Economy

Expiration of Wright Amendment means big airline changes for Southwest cities

Southwest Airlines CEO Gary Kelly gives the thumbs up sign after closing the cabin door for Flight 1013 to Denver, the first non-restricted flight out of Love Field, in Dallas on Oct. 13, 2014.
Southwest Airlines CEO Gary Kelly gives the thumbs up sign after closing the cabin door for Flight 1013 to Denver, the first non-restricted flight out of Love Field, in Dallas on Oct. 13, 2014. AP

The game has changed for Southwest Airlines and several major airports.

For the past 34 years, federal law limited flights between Dallas Love Field to only airports in Texas and a handful of states. Those flight restrictions, known as the Wright Amendment, officially ended on Monday.

When they did, Southwest and Dallas city officials rejoiced that their hometown airline could now fly to more major cities across the country. But aviation officials across the south-central United States – from Kansas City, Mo., to Albuquerque, N.M. – must now assess what a post-Wright future means for their passengers.

“Part of our role in the Southwest-specific network has changed,” said Justin Meyer, a deputy aviation director at Kansas City International Airport.

Signed into law by President Jimmy Carter in 1980, the Wright Amendment originally limited flights connecting to Dallas Love Field to airports in Texas and its four neighboring states: Arkansas, Louisiana, New Mexico and Oklahoma.

Kansas was added in 1997, along with Mississippi and Alabama. Missouri was added in 2005.

Since then, Kansas City International Airport has greatly benefited from air traffic out of Dallas Love Field.

“There was a pretty instantaneous spike in passenger volume” at the time, Meyer said. “That was our Wright Amendment heyday.”

Missouri’s largest airports – in Kansas City and St. Louis – have become the two most popular destinations outside of Texas for Dallas Love passengers, according to data from the U.S. Bureau of Transportation Statistics. Only Houston, San Antonio and Austin, Texas, have received more passengers from Love Field in recent years.

“Missouri and Kansas are great partners,” said Dan Landson, a Southwest spokesman.

Before Monday, Southwest planes flying from Love Field had to land at an airport in a Wright-sanctioned state before continuing on to larger cities, such as Los Angeles, Chicago or Washington.

In 2004, Southwest Airlines launched a campaign to fight the flight restrictions. After a 2006 compromise, the Wright Amendment was given an expiration date in 2014.

Beginning on Monday, Southwest offered non-stop flights out of Love Field to airports in Denver, Chicago, Los Angeles and Las Vegas.

“We worked for 34 years with these restrictions,” Landson said. “To finally have us break through the wall and finally be able to connect the country with our home airport in Dallas Love Field – it could not have been more exciting.”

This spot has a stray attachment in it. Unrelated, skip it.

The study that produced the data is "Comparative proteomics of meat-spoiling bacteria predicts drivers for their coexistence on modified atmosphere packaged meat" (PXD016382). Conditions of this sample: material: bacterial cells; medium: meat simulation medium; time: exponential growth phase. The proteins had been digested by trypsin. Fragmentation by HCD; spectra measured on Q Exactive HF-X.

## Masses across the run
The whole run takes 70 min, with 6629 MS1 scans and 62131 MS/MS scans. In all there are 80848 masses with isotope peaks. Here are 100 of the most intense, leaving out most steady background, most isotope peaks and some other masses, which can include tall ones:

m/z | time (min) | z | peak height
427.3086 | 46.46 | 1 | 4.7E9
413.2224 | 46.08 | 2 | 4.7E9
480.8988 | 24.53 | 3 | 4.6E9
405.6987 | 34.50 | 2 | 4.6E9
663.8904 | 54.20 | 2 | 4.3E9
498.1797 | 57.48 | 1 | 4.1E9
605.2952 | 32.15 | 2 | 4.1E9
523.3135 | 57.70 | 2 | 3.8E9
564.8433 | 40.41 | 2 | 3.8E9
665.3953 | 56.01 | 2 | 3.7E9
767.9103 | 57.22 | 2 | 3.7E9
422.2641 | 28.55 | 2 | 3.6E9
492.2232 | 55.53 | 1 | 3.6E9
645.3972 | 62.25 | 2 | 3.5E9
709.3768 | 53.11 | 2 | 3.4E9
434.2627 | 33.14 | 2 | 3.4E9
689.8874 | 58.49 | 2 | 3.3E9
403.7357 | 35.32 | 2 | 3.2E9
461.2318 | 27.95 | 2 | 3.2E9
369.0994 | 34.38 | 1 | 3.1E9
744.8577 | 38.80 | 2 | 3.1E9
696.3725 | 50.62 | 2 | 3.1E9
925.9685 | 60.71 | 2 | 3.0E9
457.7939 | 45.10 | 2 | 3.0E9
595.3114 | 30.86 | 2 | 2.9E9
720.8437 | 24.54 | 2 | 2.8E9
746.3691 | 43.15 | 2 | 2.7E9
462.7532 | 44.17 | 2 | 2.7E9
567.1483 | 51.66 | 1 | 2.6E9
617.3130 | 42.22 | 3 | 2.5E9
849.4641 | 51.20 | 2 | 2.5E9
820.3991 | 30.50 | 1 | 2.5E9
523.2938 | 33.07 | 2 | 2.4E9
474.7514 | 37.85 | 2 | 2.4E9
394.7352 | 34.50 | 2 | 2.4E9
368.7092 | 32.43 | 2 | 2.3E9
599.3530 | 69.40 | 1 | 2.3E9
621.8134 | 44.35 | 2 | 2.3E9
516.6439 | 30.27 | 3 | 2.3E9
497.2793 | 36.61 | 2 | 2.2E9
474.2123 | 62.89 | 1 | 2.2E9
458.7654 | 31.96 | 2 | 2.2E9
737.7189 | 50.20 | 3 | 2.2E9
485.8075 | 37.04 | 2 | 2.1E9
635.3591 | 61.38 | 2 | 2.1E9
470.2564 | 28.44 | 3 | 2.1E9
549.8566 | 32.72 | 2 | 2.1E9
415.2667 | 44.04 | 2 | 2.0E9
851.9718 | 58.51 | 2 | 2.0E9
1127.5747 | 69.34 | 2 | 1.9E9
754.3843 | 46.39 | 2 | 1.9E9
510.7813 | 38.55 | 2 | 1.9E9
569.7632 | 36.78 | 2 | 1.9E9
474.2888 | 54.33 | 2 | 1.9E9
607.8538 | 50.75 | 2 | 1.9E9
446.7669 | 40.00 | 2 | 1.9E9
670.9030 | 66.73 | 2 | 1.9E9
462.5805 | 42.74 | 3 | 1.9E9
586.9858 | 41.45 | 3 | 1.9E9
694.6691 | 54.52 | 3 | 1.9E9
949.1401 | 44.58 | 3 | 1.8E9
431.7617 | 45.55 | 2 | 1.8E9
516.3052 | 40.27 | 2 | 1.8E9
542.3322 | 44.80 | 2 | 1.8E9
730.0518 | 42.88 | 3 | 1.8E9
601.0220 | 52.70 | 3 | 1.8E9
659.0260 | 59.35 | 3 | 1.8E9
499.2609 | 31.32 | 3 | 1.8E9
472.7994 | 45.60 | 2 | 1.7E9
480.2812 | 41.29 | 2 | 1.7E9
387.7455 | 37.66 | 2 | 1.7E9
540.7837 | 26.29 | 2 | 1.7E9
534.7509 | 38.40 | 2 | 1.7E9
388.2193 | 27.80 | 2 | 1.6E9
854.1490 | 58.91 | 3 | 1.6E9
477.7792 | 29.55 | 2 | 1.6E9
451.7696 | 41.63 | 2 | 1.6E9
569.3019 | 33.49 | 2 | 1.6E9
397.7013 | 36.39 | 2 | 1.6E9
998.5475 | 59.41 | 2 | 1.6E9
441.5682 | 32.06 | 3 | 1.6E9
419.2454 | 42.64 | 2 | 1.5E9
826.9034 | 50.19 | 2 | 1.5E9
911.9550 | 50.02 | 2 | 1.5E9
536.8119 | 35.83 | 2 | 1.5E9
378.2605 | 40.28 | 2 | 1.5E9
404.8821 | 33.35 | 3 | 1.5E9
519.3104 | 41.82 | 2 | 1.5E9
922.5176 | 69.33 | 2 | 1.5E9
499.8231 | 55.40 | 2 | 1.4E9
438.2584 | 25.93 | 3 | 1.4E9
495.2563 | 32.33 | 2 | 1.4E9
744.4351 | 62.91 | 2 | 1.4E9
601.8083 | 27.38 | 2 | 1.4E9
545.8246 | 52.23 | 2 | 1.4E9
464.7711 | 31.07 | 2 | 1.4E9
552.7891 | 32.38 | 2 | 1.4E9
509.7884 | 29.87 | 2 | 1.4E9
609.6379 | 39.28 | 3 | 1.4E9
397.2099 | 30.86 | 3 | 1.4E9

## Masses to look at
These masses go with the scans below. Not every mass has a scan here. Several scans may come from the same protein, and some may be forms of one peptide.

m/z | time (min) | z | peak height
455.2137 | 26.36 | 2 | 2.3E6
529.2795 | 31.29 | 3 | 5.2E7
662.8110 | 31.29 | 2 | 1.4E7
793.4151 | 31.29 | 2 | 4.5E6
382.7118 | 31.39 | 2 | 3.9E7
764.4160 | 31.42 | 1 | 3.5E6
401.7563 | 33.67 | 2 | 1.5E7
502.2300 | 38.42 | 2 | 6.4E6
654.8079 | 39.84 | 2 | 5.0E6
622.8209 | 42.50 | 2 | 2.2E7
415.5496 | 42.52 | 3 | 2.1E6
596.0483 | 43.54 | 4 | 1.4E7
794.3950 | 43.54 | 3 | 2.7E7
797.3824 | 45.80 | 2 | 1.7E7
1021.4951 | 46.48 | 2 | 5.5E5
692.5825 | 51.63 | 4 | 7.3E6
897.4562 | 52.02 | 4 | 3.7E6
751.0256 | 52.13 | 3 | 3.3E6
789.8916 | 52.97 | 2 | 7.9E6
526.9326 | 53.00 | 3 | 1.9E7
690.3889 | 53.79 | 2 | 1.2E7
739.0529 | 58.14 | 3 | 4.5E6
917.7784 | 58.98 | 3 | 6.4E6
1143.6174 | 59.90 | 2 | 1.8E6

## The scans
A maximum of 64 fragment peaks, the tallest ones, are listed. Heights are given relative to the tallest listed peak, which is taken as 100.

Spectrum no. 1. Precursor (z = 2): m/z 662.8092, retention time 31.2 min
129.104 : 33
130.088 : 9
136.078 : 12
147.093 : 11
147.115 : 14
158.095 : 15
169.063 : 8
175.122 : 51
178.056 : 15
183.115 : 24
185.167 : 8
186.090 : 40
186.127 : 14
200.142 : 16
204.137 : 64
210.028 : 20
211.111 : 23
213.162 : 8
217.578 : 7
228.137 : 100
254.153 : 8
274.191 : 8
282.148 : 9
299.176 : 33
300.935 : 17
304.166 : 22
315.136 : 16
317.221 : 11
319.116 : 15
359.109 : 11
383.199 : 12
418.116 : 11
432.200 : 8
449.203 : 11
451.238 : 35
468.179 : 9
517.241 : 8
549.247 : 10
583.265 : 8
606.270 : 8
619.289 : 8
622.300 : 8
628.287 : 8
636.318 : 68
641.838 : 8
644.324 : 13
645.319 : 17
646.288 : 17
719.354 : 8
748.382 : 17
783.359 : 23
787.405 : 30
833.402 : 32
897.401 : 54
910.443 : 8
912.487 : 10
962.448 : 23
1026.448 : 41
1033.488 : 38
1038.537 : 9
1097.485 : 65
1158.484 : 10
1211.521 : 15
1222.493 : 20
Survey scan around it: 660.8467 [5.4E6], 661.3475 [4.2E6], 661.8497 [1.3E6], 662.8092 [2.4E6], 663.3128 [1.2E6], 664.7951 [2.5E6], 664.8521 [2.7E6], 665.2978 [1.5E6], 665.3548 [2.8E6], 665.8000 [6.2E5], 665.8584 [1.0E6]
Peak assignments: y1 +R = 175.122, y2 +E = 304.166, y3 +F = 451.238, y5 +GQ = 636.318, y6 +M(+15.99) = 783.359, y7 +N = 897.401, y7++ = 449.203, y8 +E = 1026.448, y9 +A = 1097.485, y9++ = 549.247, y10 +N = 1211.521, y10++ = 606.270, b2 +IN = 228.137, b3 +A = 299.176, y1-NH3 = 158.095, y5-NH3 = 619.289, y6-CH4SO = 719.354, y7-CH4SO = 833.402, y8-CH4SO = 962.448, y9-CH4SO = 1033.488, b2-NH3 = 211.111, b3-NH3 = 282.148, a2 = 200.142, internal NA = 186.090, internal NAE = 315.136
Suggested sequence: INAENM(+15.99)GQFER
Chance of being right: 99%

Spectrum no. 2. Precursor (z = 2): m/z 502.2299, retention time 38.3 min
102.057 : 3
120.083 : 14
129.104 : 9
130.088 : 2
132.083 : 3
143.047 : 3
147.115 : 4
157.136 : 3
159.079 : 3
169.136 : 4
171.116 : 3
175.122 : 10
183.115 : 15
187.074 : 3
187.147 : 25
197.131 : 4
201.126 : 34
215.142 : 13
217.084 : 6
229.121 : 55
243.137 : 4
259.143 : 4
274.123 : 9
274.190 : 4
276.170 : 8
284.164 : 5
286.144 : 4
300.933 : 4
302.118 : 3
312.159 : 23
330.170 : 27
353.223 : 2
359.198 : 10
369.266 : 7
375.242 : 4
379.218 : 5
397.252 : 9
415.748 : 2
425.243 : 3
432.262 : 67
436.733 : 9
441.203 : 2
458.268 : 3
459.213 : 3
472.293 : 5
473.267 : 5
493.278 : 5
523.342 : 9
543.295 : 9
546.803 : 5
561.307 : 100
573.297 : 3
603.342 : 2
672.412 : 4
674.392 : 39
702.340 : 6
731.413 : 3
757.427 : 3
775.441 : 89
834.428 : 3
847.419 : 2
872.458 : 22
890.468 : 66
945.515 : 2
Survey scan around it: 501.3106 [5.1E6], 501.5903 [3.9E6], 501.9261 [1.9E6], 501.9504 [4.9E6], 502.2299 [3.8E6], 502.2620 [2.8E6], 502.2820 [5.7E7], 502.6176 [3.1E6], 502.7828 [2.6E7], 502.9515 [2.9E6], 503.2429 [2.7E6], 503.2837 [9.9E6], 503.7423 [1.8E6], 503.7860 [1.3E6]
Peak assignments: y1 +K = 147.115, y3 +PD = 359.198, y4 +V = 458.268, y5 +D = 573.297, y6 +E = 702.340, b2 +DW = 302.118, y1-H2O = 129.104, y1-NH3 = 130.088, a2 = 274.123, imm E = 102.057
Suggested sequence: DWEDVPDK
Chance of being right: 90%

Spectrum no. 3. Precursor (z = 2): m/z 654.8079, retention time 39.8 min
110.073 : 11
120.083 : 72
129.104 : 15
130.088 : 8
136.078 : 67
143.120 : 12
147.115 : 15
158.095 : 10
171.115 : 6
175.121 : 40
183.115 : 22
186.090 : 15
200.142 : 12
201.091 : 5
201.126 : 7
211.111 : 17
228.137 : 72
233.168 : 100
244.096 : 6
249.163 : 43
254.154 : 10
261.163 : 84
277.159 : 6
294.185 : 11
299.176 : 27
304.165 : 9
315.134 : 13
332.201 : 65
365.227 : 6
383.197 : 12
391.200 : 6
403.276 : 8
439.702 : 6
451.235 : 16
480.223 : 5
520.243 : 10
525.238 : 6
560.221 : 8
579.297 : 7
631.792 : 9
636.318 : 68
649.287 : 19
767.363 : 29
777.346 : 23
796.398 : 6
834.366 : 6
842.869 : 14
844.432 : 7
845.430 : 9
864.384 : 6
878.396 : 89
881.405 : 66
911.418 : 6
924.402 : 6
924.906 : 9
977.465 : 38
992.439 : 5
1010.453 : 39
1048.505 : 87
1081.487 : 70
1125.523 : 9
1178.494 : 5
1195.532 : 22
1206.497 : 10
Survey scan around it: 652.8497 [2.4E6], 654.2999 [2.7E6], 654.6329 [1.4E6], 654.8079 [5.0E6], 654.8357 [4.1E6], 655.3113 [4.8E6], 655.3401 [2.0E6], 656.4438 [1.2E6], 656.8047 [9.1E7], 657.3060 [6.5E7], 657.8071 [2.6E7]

With the amendment’s end, the city of Dallas’ aviation director, Mark Duebner, said the uptick in passengers has already started and will only grow.

The city of Dallas projects that, by the end of 2016, the number of passengers going through the city-owned airport will jump around 50 percent from 2014 levels.

Kansas City International, meanwhile, will lose some connecting passengers, given that Dallas Love flights can now fly directly to cities such as Denver and Chicago.

“We will lose a couple of frequencies,” said Meyer, referring to the number of flights per day between Kansas City International and Dallas Love Field.

Other airports will lose connecting flights and passengers as well. The Albuquerque International Sunport will lose several daily flights starting in November, said Jeff Cruse, an operations manager at the airport.

Arkansas’ largest airport – Bill and Hillary Clinton National Airport – will lose four Southwest flights a day starting next month, said Shane Carter, the airport’s director of public affairs and government relations.

Duebner, of Dallas Love Field, said Texas airports in Austin, El Paso and Houston could lose flights as well.

Landson said Southwest will still serve all its cities in the region, even with the reductions in flights connecting to Dallas Love Field.

“It’s always tough when it comes to reallocating aircraft,” Landson said.

Aviation officials in the region say the benefits of the amendment varied airport to airport.

While Kansas joined the Wright Amendment zone in 1997, the Wichita Mid-Continent Airport never really benefited from it, said Valerie Wise of the Wichita Airport Authority. Southwest only began service to Wichita last summer, she said.

“We waited a long time for Southwest,” said Wise, who is the authority’s air service and business development manager.

Even so, Wise said the end of the restrictions will help Wichita travelers reach more destinations through Love Field.

“We expect ridership to Dallas to increase on Southwest because they don’t have to make those extra stops prior to going to their destination,” she said.

Despite the negative impact of fewer connecting passengers from Dallas Love Field going through Kansas City, Meyer said he hopes local passengers in Kansas and Missouri will benefit.

“There’s going to be a lot more local seats that are freed up on those existing flights,” Meyer said.

Officials at airports in the former Wright Amendment states say it will take months to completely understand post-Wright patterns in air travel.

Meyer said he still remembers the increase in Dallas Love passengers to Kansas City nearly a decade ago. He said it is now other cities’ turn.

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